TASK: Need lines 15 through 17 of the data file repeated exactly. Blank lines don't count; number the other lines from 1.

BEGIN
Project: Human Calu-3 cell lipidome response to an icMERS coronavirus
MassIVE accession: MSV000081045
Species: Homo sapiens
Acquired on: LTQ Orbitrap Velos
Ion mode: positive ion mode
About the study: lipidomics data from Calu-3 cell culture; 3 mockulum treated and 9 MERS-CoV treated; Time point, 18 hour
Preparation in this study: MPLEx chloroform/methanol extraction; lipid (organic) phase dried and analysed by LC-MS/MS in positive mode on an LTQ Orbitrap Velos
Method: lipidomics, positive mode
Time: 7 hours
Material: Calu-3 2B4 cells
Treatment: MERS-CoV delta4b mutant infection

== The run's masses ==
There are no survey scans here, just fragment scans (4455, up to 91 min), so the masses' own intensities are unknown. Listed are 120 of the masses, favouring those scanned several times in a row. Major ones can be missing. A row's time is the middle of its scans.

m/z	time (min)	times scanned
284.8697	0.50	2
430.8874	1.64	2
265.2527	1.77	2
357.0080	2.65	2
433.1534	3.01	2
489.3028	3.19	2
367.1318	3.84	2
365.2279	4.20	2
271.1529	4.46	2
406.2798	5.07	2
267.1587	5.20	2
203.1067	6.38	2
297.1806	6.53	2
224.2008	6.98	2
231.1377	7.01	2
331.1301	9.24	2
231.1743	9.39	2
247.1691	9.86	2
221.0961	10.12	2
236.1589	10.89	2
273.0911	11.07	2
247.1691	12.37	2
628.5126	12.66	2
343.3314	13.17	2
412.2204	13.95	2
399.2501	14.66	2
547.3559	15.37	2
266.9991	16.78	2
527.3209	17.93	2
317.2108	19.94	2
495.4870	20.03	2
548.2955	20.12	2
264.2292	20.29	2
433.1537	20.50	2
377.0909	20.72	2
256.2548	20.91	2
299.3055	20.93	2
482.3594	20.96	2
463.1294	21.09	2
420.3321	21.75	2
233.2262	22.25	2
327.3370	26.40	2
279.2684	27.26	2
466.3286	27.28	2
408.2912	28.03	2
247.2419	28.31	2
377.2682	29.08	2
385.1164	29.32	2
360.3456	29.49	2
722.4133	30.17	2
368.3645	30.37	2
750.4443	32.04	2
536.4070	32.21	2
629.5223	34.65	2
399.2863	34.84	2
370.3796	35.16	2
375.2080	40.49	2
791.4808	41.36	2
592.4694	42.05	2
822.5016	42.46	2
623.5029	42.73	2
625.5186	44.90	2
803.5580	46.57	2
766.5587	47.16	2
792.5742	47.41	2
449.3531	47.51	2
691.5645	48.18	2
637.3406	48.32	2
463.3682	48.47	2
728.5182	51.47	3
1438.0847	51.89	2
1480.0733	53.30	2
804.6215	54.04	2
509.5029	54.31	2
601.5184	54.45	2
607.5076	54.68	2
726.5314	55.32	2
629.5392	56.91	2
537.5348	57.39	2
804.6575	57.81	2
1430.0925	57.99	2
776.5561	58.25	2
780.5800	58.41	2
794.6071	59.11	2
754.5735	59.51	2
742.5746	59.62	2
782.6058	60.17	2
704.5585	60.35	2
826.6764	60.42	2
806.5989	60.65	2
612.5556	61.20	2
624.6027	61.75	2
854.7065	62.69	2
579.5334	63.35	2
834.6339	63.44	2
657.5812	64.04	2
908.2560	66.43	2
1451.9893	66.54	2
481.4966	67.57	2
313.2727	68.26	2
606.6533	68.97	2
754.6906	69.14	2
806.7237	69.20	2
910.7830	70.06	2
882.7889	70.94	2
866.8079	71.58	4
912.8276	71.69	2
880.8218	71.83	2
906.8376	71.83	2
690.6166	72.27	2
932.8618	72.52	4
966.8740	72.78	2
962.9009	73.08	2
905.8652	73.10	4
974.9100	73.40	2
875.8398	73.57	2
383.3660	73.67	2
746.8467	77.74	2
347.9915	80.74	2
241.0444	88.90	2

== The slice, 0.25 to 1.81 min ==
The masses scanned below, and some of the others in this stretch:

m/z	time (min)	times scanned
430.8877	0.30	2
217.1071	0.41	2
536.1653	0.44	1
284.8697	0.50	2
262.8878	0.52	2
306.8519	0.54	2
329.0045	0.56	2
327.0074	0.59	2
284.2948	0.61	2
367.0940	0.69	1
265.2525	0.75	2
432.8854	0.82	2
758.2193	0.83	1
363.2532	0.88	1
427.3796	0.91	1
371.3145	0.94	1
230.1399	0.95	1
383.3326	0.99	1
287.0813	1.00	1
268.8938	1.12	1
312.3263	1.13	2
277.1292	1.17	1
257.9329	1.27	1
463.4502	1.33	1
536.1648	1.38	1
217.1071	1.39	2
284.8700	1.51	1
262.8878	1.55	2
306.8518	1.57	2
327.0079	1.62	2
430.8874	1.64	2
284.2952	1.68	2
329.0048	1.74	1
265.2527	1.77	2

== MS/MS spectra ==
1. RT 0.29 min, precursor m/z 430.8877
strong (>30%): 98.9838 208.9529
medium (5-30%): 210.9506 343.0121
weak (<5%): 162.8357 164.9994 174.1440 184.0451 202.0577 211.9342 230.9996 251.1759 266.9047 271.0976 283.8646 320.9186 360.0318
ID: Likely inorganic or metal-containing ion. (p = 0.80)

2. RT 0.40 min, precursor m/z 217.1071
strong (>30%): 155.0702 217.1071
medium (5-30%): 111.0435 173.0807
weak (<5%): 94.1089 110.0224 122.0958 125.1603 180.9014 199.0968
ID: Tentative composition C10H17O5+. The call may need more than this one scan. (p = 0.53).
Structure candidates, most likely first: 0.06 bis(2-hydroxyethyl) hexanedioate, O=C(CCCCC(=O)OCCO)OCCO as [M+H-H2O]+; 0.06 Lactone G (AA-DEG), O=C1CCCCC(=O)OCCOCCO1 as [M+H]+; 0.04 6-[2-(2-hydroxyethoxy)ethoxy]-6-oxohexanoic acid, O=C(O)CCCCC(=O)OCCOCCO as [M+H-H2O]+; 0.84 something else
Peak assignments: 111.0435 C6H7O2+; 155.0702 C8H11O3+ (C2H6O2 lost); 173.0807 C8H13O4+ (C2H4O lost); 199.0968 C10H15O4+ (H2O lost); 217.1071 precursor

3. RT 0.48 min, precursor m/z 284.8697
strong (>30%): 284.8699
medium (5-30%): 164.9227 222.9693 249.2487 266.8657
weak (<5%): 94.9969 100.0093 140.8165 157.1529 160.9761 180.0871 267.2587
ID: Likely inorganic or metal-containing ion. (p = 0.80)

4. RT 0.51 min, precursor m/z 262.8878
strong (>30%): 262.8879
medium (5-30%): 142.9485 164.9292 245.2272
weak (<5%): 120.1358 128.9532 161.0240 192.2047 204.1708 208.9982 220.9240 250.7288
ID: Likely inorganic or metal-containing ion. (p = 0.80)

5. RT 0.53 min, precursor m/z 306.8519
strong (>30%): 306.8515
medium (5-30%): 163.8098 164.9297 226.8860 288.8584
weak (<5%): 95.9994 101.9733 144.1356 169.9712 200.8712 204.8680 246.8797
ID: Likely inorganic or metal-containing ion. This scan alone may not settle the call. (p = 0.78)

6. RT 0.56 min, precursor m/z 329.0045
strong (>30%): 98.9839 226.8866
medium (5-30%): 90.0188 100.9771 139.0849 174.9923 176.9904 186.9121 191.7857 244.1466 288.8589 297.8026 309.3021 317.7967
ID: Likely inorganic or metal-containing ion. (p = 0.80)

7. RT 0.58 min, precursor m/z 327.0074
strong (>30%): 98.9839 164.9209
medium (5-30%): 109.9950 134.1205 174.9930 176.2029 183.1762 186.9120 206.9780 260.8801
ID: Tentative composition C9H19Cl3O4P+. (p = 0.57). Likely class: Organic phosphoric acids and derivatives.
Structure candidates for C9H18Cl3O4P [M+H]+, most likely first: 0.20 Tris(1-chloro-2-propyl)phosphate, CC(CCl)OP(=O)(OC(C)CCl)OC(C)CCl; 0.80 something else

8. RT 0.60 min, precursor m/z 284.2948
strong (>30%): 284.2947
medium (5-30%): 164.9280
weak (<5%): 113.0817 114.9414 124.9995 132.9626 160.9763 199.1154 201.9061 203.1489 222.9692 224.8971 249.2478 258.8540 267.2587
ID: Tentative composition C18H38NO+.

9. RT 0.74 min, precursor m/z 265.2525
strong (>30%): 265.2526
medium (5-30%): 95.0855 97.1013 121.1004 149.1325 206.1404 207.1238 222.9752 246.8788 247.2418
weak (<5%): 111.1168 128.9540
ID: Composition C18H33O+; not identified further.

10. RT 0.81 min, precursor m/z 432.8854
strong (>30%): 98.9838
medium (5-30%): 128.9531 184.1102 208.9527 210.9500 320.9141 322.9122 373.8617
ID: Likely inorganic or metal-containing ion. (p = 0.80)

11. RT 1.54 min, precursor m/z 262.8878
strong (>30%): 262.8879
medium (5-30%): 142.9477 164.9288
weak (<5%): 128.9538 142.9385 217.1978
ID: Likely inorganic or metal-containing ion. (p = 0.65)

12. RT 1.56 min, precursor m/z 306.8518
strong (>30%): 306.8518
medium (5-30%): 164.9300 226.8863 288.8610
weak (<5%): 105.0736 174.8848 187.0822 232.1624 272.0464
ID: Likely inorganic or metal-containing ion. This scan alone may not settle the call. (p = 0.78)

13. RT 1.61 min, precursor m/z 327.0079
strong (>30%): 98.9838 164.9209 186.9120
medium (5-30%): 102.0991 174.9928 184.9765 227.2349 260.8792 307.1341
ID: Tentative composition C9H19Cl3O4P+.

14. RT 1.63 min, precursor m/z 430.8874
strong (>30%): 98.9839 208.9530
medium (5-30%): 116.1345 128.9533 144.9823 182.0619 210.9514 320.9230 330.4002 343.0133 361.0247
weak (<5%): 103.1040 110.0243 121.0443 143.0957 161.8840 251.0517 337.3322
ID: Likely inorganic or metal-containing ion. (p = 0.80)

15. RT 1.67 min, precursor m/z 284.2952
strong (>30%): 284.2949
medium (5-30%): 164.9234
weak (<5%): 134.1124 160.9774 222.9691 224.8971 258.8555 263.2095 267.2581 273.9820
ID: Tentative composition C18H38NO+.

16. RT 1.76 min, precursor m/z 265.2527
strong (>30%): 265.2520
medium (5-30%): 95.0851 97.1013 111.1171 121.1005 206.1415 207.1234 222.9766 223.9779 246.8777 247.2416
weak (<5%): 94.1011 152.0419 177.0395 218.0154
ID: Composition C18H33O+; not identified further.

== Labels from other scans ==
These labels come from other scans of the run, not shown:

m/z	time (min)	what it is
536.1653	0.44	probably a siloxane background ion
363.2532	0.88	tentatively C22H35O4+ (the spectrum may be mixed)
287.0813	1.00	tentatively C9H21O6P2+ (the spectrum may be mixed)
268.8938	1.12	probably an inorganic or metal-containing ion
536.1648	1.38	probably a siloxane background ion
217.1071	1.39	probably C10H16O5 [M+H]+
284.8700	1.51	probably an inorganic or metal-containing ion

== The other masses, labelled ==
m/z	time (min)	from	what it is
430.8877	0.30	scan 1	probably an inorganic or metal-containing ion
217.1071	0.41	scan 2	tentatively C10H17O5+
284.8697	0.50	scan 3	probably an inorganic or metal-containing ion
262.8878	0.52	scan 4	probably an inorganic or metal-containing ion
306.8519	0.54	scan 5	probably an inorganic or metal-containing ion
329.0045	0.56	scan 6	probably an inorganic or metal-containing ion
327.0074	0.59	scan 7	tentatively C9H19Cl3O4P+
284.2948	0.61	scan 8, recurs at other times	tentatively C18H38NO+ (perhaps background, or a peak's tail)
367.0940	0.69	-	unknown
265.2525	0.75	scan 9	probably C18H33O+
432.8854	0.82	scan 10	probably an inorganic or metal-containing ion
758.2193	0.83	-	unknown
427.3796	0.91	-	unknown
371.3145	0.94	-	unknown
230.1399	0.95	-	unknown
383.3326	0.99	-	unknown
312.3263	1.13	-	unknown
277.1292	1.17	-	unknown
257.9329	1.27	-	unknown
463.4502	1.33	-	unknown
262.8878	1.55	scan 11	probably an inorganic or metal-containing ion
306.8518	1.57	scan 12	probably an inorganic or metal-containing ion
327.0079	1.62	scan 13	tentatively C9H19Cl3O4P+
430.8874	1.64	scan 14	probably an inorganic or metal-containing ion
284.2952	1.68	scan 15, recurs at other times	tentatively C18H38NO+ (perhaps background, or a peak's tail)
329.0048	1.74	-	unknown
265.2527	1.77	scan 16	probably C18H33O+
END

284.8697	0.50	2
430.8874	1.64	2
265.2527	1.77	2